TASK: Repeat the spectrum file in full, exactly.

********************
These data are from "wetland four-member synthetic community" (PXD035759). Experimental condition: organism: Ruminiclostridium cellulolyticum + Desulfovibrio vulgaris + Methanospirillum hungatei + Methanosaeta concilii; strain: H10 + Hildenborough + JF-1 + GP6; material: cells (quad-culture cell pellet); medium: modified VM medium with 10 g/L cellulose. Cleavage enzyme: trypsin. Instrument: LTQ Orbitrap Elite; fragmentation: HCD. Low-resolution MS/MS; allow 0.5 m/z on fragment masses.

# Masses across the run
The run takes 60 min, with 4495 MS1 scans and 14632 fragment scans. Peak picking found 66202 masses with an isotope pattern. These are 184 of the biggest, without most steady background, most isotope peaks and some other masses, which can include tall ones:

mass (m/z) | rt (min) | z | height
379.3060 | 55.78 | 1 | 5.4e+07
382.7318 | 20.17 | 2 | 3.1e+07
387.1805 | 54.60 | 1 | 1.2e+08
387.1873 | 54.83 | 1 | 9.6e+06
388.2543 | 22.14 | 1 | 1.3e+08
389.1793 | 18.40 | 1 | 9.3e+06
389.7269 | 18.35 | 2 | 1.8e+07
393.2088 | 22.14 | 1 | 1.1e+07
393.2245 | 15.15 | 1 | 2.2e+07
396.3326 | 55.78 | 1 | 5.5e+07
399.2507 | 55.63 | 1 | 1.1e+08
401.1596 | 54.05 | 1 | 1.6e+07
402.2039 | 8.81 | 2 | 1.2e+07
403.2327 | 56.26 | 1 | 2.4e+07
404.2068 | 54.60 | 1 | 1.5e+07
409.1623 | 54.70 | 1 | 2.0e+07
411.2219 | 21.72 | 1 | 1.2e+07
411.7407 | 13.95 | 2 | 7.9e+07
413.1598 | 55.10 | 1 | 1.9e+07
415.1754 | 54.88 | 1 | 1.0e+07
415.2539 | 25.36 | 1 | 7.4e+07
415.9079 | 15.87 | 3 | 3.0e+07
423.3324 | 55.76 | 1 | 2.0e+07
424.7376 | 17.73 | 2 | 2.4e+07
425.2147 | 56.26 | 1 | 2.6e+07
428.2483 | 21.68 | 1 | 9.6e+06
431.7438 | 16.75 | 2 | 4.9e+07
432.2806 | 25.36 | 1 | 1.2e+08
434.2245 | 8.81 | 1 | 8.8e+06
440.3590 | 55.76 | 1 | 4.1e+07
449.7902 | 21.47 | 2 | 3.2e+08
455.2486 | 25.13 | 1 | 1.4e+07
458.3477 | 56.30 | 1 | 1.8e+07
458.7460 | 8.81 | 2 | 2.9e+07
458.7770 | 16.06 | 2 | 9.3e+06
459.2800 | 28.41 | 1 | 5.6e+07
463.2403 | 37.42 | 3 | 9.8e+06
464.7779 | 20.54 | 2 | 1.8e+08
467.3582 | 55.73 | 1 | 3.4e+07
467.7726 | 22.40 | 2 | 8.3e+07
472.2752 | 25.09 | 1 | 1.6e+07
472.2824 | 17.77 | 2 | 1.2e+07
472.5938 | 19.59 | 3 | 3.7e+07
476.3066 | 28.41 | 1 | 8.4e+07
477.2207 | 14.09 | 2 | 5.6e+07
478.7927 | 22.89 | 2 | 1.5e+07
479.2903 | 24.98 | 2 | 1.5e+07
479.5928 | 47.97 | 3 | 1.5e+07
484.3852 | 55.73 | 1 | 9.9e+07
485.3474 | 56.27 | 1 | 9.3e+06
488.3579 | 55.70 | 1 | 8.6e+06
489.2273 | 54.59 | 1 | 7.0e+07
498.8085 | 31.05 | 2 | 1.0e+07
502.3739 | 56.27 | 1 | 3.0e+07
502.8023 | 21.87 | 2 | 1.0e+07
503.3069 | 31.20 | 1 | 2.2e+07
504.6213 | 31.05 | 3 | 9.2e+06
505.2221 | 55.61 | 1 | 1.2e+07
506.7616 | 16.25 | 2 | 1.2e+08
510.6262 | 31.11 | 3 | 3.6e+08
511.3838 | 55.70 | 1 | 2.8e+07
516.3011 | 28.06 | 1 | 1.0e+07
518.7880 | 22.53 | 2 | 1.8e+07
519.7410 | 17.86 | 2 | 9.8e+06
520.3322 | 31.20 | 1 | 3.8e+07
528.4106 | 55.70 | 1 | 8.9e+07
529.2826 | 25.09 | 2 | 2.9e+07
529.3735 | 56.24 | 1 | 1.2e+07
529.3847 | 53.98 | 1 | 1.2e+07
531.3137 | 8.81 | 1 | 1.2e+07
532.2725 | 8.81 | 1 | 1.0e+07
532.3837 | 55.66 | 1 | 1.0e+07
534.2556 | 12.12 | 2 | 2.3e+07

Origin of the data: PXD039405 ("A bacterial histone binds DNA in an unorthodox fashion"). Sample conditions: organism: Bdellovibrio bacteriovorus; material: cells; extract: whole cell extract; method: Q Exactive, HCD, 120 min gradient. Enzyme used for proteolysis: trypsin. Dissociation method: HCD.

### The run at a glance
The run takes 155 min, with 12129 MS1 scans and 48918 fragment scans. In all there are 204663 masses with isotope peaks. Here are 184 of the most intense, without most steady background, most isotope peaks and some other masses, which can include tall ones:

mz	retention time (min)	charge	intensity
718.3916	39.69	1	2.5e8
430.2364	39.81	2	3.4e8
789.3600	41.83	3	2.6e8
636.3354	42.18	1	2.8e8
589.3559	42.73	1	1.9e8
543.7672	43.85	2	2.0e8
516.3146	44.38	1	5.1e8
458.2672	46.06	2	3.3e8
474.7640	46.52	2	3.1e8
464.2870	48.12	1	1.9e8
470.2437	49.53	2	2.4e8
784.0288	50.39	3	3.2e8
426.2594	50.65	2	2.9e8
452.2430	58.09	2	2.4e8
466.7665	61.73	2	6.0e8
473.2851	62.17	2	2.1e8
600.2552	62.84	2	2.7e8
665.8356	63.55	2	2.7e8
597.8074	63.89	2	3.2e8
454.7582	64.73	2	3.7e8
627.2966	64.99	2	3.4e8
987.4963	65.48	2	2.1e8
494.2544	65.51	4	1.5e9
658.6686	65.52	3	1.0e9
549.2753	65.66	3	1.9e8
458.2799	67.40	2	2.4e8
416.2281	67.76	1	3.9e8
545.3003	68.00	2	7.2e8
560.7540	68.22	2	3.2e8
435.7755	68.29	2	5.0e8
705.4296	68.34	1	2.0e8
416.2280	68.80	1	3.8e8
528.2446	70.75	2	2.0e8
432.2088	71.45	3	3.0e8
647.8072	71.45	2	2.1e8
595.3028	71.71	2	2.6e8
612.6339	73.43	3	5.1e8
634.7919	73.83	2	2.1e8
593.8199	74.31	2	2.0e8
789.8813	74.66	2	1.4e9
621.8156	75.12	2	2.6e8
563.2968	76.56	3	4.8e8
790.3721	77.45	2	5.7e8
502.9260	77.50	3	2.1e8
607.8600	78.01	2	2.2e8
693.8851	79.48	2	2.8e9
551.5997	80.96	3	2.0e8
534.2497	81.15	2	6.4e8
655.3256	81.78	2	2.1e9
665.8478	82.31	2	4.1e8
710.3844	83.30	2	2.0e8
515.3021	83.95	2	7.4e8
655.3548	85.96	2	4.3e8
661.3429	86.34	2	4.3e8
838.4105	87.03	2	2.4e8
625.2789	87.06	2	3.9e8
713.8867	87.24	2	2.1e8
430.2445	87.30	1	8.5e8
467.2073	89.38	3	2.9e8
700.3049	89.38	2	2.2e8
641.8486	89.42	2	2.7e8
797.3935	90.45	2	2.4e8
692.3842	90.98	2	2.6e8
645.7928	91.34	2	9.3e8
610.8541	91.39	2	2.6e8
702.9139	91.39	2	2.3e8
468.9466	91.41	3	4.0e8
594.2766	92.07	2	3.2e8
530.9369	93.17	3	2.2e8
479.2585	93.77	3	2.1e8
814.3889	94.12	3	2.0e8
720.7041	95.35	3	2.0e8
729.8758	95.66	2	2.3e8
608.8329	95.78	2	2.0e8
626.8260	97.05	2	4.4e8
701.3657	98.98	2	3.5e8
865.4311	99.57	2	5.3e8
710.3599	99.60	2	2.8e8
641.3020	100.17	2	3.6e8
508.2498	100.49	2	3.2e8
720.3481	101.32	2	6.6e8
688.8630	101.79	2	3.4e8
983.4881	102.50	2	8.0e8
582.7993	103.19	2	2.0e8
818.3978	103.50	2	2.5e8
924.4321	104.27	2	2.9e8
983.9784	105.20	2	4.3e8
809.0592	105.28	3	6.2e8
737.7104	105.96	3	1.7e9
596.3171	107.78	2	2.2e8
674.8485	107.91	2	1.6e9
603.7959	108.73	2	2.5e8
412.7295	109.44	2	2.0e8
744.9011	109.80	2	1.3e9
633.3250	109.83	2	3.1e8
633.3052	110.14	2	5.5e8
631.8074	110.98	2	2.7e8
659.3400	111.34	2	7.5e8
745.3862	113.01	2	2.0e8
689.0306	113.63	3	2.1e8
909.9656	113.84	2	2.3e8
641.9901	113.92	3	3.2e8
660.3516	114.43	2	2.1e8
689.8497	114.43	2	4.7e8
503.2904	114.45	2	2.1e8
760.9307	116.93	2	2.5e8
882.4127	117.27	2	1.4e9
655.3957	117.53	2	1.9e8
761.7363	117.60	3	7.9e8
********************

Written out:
These data are from "wetland four-member synthetic community" (PXD035759). Experimental condition: organism: Ruminiclostridium cellulolyticum + Desulfovibrio vulgaris + Methanospirillum hungatei + Methanosaeta concilii; strain: H10 + Hildenborough + JF-1 + GP6; material: cells (quad-culture cell pellet); medium: modified VM medium with 10 g/L cellulose. Cleavage enzyme: trypsin. Instrument: LTQ Orbitrap Elite; fragmentation: HCD. Low-resolution MS/MS; allow 0.5 m/z on fragment masses.

# Masses across the run
The run takes 60 min, with 4495 MS1 scans and 14632 fragment scans. Peak picking found 66202 masses with an isotope pattern. These are 184 of the biggest, without most steady background, most isotope peaks and some other masses, which can include tall ones:

mass (m/z) | rt (min) | z | height
379.3060 | 55.78 | 1 | 5.4e+07
382.7318 | 20.17 | 2 | 3.1e+07
387.1805 | 54.60 | 1 | 1.2e+08
387.1873 | 54.83 | 1 | 9.6e+06
388.2543 | 22.14 | 1 | 1.3e+08
389.1793 | 18.40 | 1 | 9.3e+06
389.7269 | 18.35 | 2 | 1.8e+07
393.2088 | 22.14 | 1 | 1.1e+07
393.2245 | 15.15 | 1 | 2.2e+07
396.3326 | 55.78 | 1 | 5.5e+07
399.2507 | 55.63 | 1 | 1.1e+08
401.1596 | 54.05 | 1 | 1.6e+07
402.2039 | 8.81 | 2 | 1.2e+07
403.2327 | 56.26 | 1 | 2.4e+07
404.2068 | 54.60 | 1 | 1.5e+07
409.1623 | 54.70 | 1 | 2.0e+07
411.2219 | 21.72 | 1 | 1.2e+07
411.7407 | 13.95 | 2 | 7.9e+07
413.1598 | 55.10 | 1 | 1.9e+07
415.1754 | 54.88 | 1 | 1.0e+07
415.2539 | 25.36 | 1 | 7.4e+07
415.9079 | 15.87 | 3 | 3.0e+07
423.3324 | 55.76 | 1 | 2.0e+07
424.7376 | 17.73 | 2 | 2.4e+07
425.2147 | 56.26 | 1 | 2.6e+07
428.2483 | 21.68 | 1 | 9.6e+06
431.7438 | 16.75 | 2 | 4.9e+07
432.2806 | 25.36 | 1 | 1.2e+08
434.2245 | 8.81 | 1 | 8.8e+06
440.3590 | 55.76 | 1 | 4.1e+07
449.7902 | 21.47 | 2 | 3.2e+08
455.2486 | 25.13 | 1 | 1.4e+07
458.3477 | 56.30 | 1 | 1.8e+07
458.7460 | 8.81 | 2 | 2.9e+07
458.7770 | 16.06 | 2 | 9.3e+06
459.2800 | 28.41 | 1 | 5.6e+07
463.2403 | 37.42 | 3 | 9.8e+06
464.7779 | 20.54 | 2 | 1.8e+08
467.3582 | 55.73 | 1 | 3.4e+07
467.7726 | 22.40 | 2 | 8.3e+07
472.2752 | 25.09 | 1 | 1.6e+07
472.2824 | 17.77 | 2 | 1.2e+07
472.5938 | 19.59 | 3 | 3.7e+07
476.3066 | 28.41 | 1 | 8.4e+07
477.2207 | 14.09 | 2 | 5.6e+07
478.7927 | 22.89 | 2 | 1.5e+07
479.2903 | 24.98 | 2 | 1.5e+07
479.5928 | 47.97 | 3 | 1.5e+07
484.3852 | 55.73 | 1 | 9.9e+07
485.3474 | 56.27 | 1 | 9.3e+06
488.3579 | 55.70 | 1 | 8.6e+06
489.2273 | 54.59 | 1 | 7.0e+07
498.8085 | 31.05 | 2 | 1.0e+07
502.3739 | 56.27 | 1 | 3.0e+07
502.8023 | 21.87 | 2 | 1.0e+07
503.3069 | 31.20 | 1 | 2.2e+07
504.6213 | 31.05 | 3 | 9.2e+06
505.2221 | 55.61 | 1 | 1.2e+07
506.7616 | 16.25 | 2 | 1.2e+08
510.6262 | 31.11 | 3 | 3.6e+08
511.3838 | 55.70 | 1 | 2.8e+07
516.3011 | 28.06 | 1 | 1.0e+07
518.7880 | 22.53 | 2 | 1.8e+07
519.7410 | 17.86 | 2 | 9.8e+06
520.3322 | 31.20 | 1 | 3.8e+07
528.4106 | 55.70 | 1 | 8.9e+07
529.2826 | 25.09 | 2 | 2.9e+07
529.3735 | 56.24 | 1 | 1.2e+07
529.3847 | 53.98 | 1 | 1.2e+07
531.3137 | 8.81 | 1 | 1.2e+07
532.2725 | 8.81 | 1 | 1.0e+07
532.3837 | 55.66 | 1 | 1.0e+07
534.2556 | 12.12 | 2 | 2.3e+07

Origin of the data: PXD039405 ("A bacterial histone binds DNA in an unorthodox fashion"). Sample conditions: organism: Bdellovibrio bacteriovorus; material: cells; extract: whole cell extract; method: Q Exactive, HCD, 120 min gradient. Enzyme used for proteolysis: trypsin. Dissociation method: HCD.

### The run at a glance
The run takes 155 min, with 12129 MS1 scans and 48918 fragment scans. In all there are 204663 masses with isotope peaks. Here are 184 of the most intense, without most steady background, most isotope peaks and some other masses, which can include tall ones:

mz	retention time (min)	charge	intensity
718.3916	39.69	1	2.5e8
430.2364	39.81	2	3.4e8
789.3600	41.83	3	2.6e8
636.3354	42.18	1	2.8e8
589.3559	42.73	1	1.9e8
543.7672	43.85	2	2.0e8
516.3146	44.38	1	5.1e8
458.2672	46.06	2	3.3e8
474.7640	46.52	2	3.1e8
464.2870	48.12	1	1.9e8
470.2437	49.53	2	2.4e8
784.0288	50.39	3	3.2e8
426.2594	50.65	2	2.9e8
452.2430	58.09	2	2.4e8
466.7665	61.73	2	6.0e8
473.2851	62.17	2	2.1e8
600.2552	62.84	2	2.7e8
665.8356	63.55	2	2.7e8
597.8074	63.89	2	3.2e8
454.7582	64.73	2	3.7e8
627.2966	64.99	2	3.4e8
987.4963	65.48	2	2.1e8
494.2544	65.51	4	1.5e9
658.6686	65.52	3	1.0e9
549.2753	65.66	3	1.9e8
458.2799	67.40	2	2.4e8
416.2281	67.76	1	3.9e8
545.3003	68.00	2	7.2e8
560.7540	68.22	2	3.2e8
435.7755	68.29	2	5.0e8
705.4296	68.34	1	2.0e8
416.2280	68.80	1	3.8e8
528.2446	70.75	2	2.0e8
432.2088	71.45	3	3.0e8
647.8072	71.45	2	2.1e8
595.3028	71.71	2	2.6e8
612.6339	73.43	3	5.1e8
634.7919	73.83	2	2.1e8
593.8199	74.31	2	2.0e8
789.8813	74.66	2	1.4e9
621.8156	75.12	2	2.6e8
563.2968	76.56	3	4.8e8
790.3721	77.45	2	5.7e8
502.9260	77.50	3	2.1e8
607.8600	78.01	2	2.2e8
693.8851	79.48	2	2.8e9
551.5997	80.96	3	2.0e8
534.2497	81.15	2	6.4e8
655.3256	81.78	2	2.1e9
665.8478	82.31	2	4.1e8
710.3844	83.30	2	2.0e8
515.3021	83.95	2	7.4e8
655.3548	85.96	2	4.3e8
661.3429	86.34	2	4.3e8
838.4105	87.03	2	2.4e8
625.2789	87.06	2	3.9e8
713.8867	87.24	2	2.1e8
430.2445	87.30	1	8.5e8
467.2073	89.38	3	2.9e8
700.3049	89.38	2	2.2e8
641.8486	89.42	2	2.7e8
797.3935	90.45	2	2.4e8
692.3842	90.98	2	2.6e8
645.7928	91.34	2	9.3e8
610.8541	91.39	2	2.6e8
702.9139	91.39	2	2.3e8
468.9466	91.41	3	4.0e8
594.2766	92.07	2	3.2e8
530.9369	93.17	3	2.2e8
479.2585	93.77	3	2.1e8
814.3889	94.12	3	2.0e8
720.7041	95.35	3	2.0e8
729.8758	95.66	2	2.3e8
608.8329	95.78	2	2.0e8
626.8260	97.05	2	4.4e8
701.3657	98.98	2	3.5e8
865.4311	99.57	2	5.3e8
710.3599	99.60	2	2.8e8
641.3020	100.17	2	3.6e8
508.2498	100.49	2	3.2e8
720.3481	101.32	2	6.6e8
688.8630	101.79	2	3.4e8
983.4881	102.50	2	8.0e8
582.7993	103.19	2	2.0e8
818.3978	103.50	2	2.5e8
924.4321	104.27	2	2.9e8
983.9784	105.20	2	4.3e8
809.0592	105.28	3	6.2e8
737.7104	105.96	3	1.7e9
596.3171	107.78	2	2.2e8
674.8485	107.91	2	1.6e9
603.7959	108.73	2	2.5e8
412.7295	109.44	2	2.0e8
744.9011	109.80	2	1.3e9
633.3250	109.83	2	3.1e8
633.3052	110.14	2	5.5e8
631.8074	110.98	2	2.7e8
659.3400	111.34	2	7.5e8
745.3862	113.01	2	2.0e8
689.0306	113.63	3	2.1e8
909.9656	113.84	2	2.3e8
641.9901	113.92	3	3.2e8
660.3516	114.43	2	2.1e8
689.8497	114.43	2	4.7e8
503.2904	114.45	2	2.1e8
760.9307	116.93	2	2.5e8
882.4127	117.27	2	1.4e9
655.3957	117.53	2	1.9e8
761.7363	117.60	3	7.9e8